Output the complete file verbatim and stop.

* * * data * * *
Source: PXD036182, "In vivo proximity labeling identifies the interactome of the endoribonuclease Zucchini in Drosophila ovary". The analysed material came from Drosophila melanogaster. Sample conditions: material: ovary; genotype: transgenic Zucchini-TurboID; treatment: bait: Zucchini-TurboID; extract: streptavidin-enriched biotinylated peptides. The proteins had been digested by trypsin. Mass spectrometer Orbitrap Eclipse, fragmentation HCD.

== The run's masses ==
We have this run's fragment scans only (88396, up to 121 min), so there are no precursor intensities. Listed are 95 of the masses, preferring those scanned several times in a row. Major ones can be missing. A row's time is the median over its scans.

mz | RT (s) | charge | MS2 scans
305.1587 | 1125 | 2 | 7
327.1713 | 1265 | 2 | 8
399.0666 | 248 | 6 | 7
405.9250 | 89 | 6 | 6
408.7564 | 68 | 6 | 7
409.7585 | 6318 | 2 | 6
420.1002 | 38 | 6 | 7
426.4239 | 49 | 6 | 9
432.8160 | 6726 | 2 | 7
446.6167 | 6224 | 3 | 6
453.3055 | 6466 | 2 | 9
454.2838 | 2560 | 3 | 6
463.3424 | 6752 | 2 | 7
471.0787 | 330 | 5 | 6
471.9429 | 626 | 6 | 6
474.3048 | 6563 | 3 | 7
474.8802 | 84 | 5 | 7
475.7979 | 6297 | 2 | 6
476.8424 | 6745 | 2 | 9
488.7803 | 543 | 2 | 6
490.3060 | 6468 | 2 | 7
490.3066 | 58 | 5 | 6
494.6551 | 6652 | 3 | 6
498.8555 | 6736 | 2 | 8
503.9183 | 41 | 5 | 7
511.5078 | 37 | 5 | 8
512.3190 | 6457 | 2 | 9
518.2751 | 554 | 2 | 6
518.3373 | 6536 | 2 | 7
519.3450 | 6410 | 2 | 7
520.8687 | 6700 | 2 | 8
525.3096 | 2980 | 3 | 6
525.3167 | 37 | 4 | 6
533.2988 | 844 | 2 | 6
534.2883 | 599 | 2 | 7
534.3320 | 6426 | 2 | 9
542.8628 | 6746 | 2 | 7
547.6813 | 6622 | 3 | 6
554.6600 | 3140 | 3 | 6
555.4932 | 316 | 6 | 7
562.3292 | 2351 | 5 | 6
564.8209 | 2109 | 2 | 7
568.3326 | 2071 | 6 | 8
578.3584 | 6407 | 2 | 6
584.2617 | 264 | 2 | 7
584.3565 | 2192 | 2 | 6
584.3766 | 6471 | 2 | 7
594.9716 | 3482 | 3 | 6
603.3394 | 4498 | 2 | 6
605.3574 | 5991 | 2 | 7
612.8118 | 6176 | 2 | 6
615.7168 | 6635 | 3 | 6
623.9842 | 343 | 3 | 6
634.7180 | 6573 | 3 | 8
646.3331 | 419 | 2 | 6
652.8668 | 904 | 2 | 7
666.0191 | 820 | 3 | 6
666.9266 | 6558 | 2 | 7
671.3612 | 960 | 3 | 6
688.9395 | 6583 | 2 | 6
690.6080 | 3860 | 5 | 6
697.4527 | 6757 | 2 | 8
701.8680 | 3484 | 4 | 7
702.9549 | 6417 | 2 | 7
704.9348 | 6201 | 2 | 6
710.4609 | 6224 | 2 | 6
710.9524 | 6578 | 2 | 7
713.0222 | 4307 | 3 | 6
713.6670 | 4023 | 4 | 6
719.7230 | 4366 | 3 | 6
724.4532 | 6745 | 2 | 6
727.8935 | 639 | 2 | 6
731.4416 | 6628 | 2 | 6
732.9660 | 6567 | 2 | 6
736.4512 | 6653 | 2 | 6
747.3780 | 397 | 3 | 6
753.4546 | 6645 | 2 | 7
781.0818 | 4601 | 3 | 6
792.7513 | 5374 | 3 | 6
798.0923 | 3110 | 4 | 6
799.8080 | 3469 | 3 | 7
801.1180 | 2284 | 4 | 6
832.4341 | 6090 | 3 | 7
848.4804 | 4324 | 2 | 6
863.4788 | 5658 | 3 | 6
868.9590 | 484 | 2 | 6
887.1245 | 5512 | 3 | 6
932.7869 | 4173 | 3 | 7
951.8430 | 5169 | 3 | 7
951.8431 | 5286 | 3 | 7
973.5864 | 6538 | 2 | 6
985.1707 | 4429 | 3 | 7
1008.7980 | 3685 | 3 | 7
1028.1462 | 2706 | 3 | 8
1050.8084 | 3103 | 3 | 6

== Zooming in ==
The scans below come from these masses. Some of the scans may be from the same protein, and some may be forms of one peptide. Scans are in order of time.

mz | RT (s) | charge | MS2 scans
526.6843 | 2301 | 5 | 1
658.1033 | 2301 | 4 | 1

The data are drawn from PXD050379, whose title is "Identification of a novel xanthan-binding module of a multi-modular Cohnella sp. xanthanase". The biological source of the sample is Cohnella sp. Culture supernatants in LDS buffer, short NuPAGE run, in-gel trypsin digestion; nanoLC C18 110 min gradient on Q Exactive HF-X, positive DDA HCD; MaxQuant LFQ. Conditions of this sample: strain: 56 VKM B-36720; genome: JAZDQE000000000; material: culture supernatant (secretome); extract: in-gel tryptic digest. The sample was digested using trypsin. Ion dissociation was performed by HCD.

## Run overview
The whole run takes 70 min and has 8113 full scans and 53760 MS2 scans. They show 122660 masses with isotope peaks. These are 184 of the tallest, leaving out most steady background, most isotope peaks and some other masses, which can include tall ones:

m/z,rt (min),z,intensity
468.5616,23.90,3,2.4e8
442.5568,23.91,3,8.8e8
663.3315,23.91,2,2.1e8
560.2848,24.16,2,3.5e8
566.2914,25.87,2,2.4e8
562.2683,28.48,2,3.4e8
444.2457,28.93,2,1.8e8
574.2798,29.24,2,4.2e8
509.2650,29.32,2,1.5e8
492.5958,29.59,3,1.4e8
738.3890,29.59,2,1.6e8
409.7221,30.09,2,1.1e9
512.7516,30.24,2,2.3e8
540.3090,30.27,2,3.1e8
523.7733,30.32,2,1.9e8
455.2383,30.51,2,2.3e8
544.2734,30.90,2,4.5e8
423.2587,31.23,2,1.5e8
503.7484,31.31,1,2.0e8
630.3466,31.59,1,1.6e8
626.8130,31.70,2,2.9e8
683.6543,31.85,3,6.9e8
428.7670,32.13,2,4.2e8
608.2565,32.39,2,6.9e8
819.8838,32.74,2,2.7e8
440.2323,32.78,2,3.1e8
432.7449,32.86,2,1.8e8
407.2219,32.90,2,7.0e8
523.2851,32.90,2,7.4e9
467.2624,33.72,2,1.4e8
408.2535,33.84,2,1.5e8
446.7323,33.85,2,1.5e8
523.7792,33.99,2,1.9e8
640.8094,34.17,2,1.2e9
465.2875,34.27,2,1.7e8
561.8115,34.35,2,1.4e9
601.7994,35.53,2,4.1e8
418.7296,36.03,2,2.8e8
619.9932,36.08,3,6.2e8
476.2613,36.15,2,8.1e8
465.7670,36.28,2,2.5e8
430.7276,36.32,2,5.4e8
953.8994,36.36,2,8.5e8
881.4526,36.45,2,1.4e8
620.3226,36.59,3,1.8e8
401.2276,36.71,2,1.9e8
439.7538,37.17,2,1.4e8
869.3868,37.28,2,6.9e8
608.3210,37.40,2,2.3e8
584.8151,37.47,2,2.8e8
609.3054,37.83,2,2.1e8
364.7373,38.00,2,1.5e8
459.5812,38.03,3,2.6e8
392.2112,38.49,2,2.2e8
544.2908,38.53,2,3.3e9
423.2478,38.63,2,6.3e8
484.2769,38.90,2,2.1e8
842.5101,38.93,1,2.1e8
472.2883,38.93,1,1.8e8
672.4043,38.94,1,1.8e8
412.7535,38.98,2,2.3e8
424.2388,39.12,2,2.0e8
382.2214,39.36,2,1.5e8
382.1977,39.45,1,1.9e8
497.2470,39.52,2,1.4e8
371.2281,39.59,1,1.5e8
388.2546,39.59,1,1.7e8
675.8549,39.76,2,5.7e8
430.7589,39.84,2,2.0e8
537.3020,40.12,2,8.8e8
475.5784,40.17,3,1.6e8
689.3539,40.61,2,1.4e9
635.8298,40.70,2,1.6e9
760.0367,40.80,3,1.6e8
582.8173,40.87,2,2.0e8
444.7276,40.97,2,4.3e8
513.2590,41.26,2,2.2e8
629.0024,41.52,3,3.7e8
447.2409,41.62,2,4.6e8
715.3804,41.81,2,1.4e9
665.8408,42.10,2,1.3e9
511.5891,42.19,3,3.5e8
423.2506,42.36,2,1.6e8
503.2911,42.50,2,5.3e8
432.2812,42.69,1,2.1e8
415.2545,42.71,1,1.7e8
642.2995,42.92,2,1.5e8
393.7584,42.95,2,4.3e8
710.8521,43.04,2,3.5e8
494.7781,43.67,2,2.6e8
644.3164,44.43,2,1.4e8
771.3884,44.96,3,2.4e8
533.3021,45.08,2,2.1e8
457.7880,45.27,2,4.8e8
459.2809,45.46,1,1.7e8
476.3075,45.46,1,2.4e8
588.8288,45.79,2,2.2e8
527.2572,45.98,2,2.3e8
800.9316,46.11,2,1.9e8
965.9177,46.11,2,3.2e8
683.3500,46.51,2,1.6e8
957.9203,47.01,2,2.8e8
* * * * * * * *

Source: PXD036182, "In vivo proximity labeling identifies the interactome of the endoribonuclease Zucchini in Drosophila ovary". The analysed material came from Drosophila melanogaster. Sample conditions: material: ovary; genotype: transgenic Zucchini-TurboID; treatment: bait: Zucchini-TurboID; extract: streptavidin-enriched biotinylated peptides. The proteins had been digested by trypsin. Mass spectrometer Orbitrap Eclipse, fragmentation HCD.

== The run's masses ==
We have this run's fragment scans only (88396, up to 121 min), so there are no precursor intensities. Listed are 95 of the masses, preferring those scanned several times in a row. Major ones can be missing. A row's time is the median over its scans.

mz | RT (s) | charge | MS2 scans
305.1587 | 1125 | 2 | 7
327.1713 | 1265 | 2 | 8
399.0666 | 248 | 6 | 7
405.9250 | 89 | 6 | 6
408.7564 | 68 | 6 | 7
409.7585 | 6318 | 2 | 6
420.1002 | 38 | 6 | 7
426.4239 | 49 | 6 | 9
432.8160 | 6726 | 2 | 7
446.6167 | 6224 | 3 | 6
453.3055 | 6466 | 2 | 9
454.2838 | 2560 | 3 | 6
463.3424 | 6752 | 2 | 7
471.0787 | 330 | 5 | 6
471.9429 | 626 | 6 | 6
474.3048 | 6563 | 3 | 7
474.8802 | 84 | 5 | 7
475.7979 | 6297 | 2 | 6
476.8424 | 6745 | 2 | 9
488.7803 | 543 | 2 | 6
490.3060 | 6468 | 2 | 7
490.3066 | 58 | 5 | 6
494.6551 | 6652 | 3 | 6
498.8555 | 6736 | 2 | 8
503.9183 | 41 | 5 | 7
511.5078 | 37 | 5 | 8
512.3190 | 6457 | 2 | 9
518.2751 | 554 | 2 | 6
518.3373 | 6536 | 2 | 7
519.3450 | 6410 | 2 | 7
520.8687 | 6700 | 2 | 8
525.3096 | 2980 | 3 | 6
525.3167 | 37 | 4 | 6
533.2988 | 844 | 2 | 6
534.2883 | 599 | 2 | 7
534.3320 | 6426 | 2 | 9
542.8628 | 6746 | 2 | 7
547.6813 | 6622 | 3 | 6
554.6600 | 3140 | 3 | 6
555.4932 | 316 | 6 | 7
562.3292 | 2351 | 5 | 6
564.8209 | 2109 | 2 | 7
568.3326 | 2071 | 6 | 8
578.3584 | 6407 | 2 | 6
584.2617 | 264 | 2 | 7
584.3565 | 2192 | 2 | 6
584.3766 | 6471 | 2 | 7
594.9716 | 3482 | 3 | 6
603.3394 | 4498 | 2 | 6
605.3574 | 5991 | 2 | 7
612.8118 | 6176 | 2 | 6
615.7168 | 6635 | 3 | 6
623.9842 | 343 | 3 | 6
634.7180 | 6573 | 3 | 8
646.3331 | 419 | 2 | 6
652.8668 | 904 | 2 | 7
666.0191 | 820 | 3 | 6
666.9266 | 6558 | 2 | 7
671.3612 | 960 | 3 | 6
688.9395 | 6583 | 2 | 6
690.6080 | 3860 | 5 | 6
697.4527 | 6757 | 2 | 8
701.8680 | 3484 | 4 | 7
702.9549 | 6417 | 2 | 7
704.9348 | 6201 | 2 | 6
710.4609 | 6224 | 2 | 6
710.9524 | 6578 | 2 | 7
713.0222 | 4307 | 3 | 6
713.6670 | 4023 | 4 | 6
719.7230 | 4366 | 3 | 6
724.4532 | 6745 | 2 | 6
727.8935 | 639 | 2 | 6
731.4416 | 6628 | 2 | 6
732.9660 | 6567 | 2 | 6
736.4512 | 6653 | 2 | 6
747.3780 | 397 | 3 | 6
753.4546 | 6645 | 2 | 7
781.0818 | 4601 | 3 | 6
792.7513 | 5374 | 3 | 6
798.0923 | 3110 | 4 | 6
799.8080 | 3469 | 3 | 7
801.1180 | 2284 | 4 | 6
832.4341 | 6090 | 3 | 7
848.4804 | 4324 | 2 | 6
863.4788 | 5658 | 3 | 6
868.9590 | 484 | 2 | 6
887.1245 | 5512 | 3 | 6
932.7869 | 4173 | 3 | 7
951.8430 | 5169 | 3 | 7
951.8431 | 5286 | 3 | 7
973.5864 | 6538 | 2 | 6
985.1707 | 4429 | 3 | 7
1008.7980 | 3685 | 3 | 7
1028.1462 | 2706 | 3 | 8
1050.8084 | 3103 | 3 | 6

== Zooming in ==
The scans below come from these masses. Some of the scans may be from the same protein, and some may be forms of one peptide. Scans are in order of time.

mz | RT (s) | charge | MS2 scans
526.6843 | 2301 | 5 | 1
658.1033 | 2301 | 4 | 1

The data are drawn from PXD050379, whose title is "Identification of a novel xanthan-binding module of a multi-modular Cohnella sp. xanthanase". The biological source of the sample is Cohnella sp. Culture supernatants in LDS buffer, short NuPAGE run, in-gel trypsin digestion; nanoLC C18 110 min gradient on Q Exactive HF-X, positive DDA HCD; MaxQuant LFQ. Conditions of this sample: strain: 56 VKM B-36720; genome: JAZDQE000000000; material: culture supernatant (secretome); extract: in-gel tryptic digest. The sample was digested using trypsin. Ion dissociation was performed by HCD.

## Run overview
The whole run takes 70 min and has 8113 full scans and 53760 MS2 scans. They show 122660 masses with isotope peaks. These are 184 of the tallest, leaving out most steady background, most isotope peaks and some other masses, which can include tall ones:

m/z,rt (min),z,intensity
468.5616,23.90,3,2.4e8
442.5568,23.91,3,8.8e8
663.3315,23.91,2,2.1e8
560.2848,24.16,2,3.5e8
566.2914,25.87,2,2.4e8
562.2683,28.48,2,3.4e8
444.2457,28.93,2,1.8e8
574.2798,29.24,2,4.2e8
509.2650,29.32,2,1.5e8
492.5958,29.59,3,1.4e8
738.3890,29.59,2,1.6e8
409.7221,30.09,2,1.1e9
512.7516,30.24,2,2.3e8
540.3090,30.27,2,3.1e8
523.7733,30.32,2,1.9e8
455.2383,30.51,2,2.3e8
544.2734,30.90,2,4.5e8
423.2587,31.23,2,1.5e8
503.7484,31.31,1,2.0e8
630.3466,31.59,1,1.6e8
626.8130,31.70,2,2.9e8
683.6543,31.85,3,6.9e8
428.7670,32.13,2,4.2e8
608.2565,32.39,2,6.9e8
819.8838,32.74,2,2.7e8
440.2323,32.78,2,3.1e8
432.7449,32.86,2,1.8e8
407.2219,32.90,2,7.0e8
523.2851,32.90,2,7.4e9
467.2624,33.72,2,1.4e8
408.2535,33.84,2,1.5e8
446.7323,33.85,2,1.5e8
523.7792,33.99,2,1.9e8
640.8094,34.17,2,1.2e9
465.2875,34.27,2,1.7e8
561.8115,34.35,2,1.4e9
601.7994,35.53,2,4.1e8
418.7296,36.03,2,2.8e8
619.9932,36.08,3,6.2e8
476.2613,36.15,2,8.1e8
465.7670,36.28,2,2.5e8
430.7276,36.32,2,5.4e8
953.8994,36.36,2,8.5e8
881.4526,36.45,2,1.4e8
620.3226,36.59,3,1.8e8
401.2276,36.71,2,1.9e8
439.7538,37.17,2,1.4e8
869.3868,37.28,2,6.9e8
608.3210,37.40,2,2.3e8
584.8151,37.47,2,2.8e8
609.3054,37.83,2,2.1e8
364.7373,38.00,2,1.5e8
459.5812,38.03,3,2.6e8
392.2112,38.49,2,2.2e8
544.2908,38.53,2,3.3e9
423.2478,38.63,2,6.3e8
484.2769,38.90,2,2.1e8
842.5101,38.93,1,2.1e8
472.2883,38.93,1,1.8e8
672.4043,38.94,1,1.8e8
412.7535,38.98,2,2.3e8
424.2388,39.12,2,2.0e8
382.2214,39.36,2,1.5e8
382.1977,39.45,1,1.9e8
497.2470,39.52,2,1.4e8
371.2281,39.59,1,1.5e8
388.2546,39.59,1,1.7e8
675.8549,39.76,2,5.7e8
430.7589,39.84,2,2.0e8
537.3020,40.12,2,8.8e8
475.5784,40.17,3,1.6e8
689.3539,40.61,2,1.4e9
635.8298,40.70,2,1.6e9
760.0367,40.80,3,1.6e8
582.8173,40.87,2,2.0e8
444.7276,40.97,2,4.3e8
513.2590,41.26,2,2.2e8
629.0024,41.52,3,3.7e8
447.2409,41.62,2,4.6e8
715.3804,41.81,2,1.4e9
665.8408,42.10,2,1.3e9
511.5891,42.19,3,3.5e8
423.2506,42.36,2,1.6e8
503.2911,42.50,2,5.3e8
432.2812,42.69,1,2.1e8
415.2545,42.71,1,1.7e8
642.2995,42.92,2,1.5e8
393.7584,42.95,2,4.3e8
710.8521,43.04,2,3.5e8
494.7781,43.67,2,2.6e8
644.3164,44.43,2,1.4e8
771.3884,44.96,3,2.4e8
533.3021,45.08,2,2.1e8
457.7880,45.27,2,4.8e8
459.2809,45.46,1,1.7e8
476.3075,45.46,1,2.4e8
588.8288,45.79,2,2.2e8
527.2572,45.98,2,2.3e8
800.9316,46.11,2,1.9e8
965.9177,46.11,2,3.2e8
683.3500,46.51,2,1.6e8
957.9203,47.01,2,2.8e8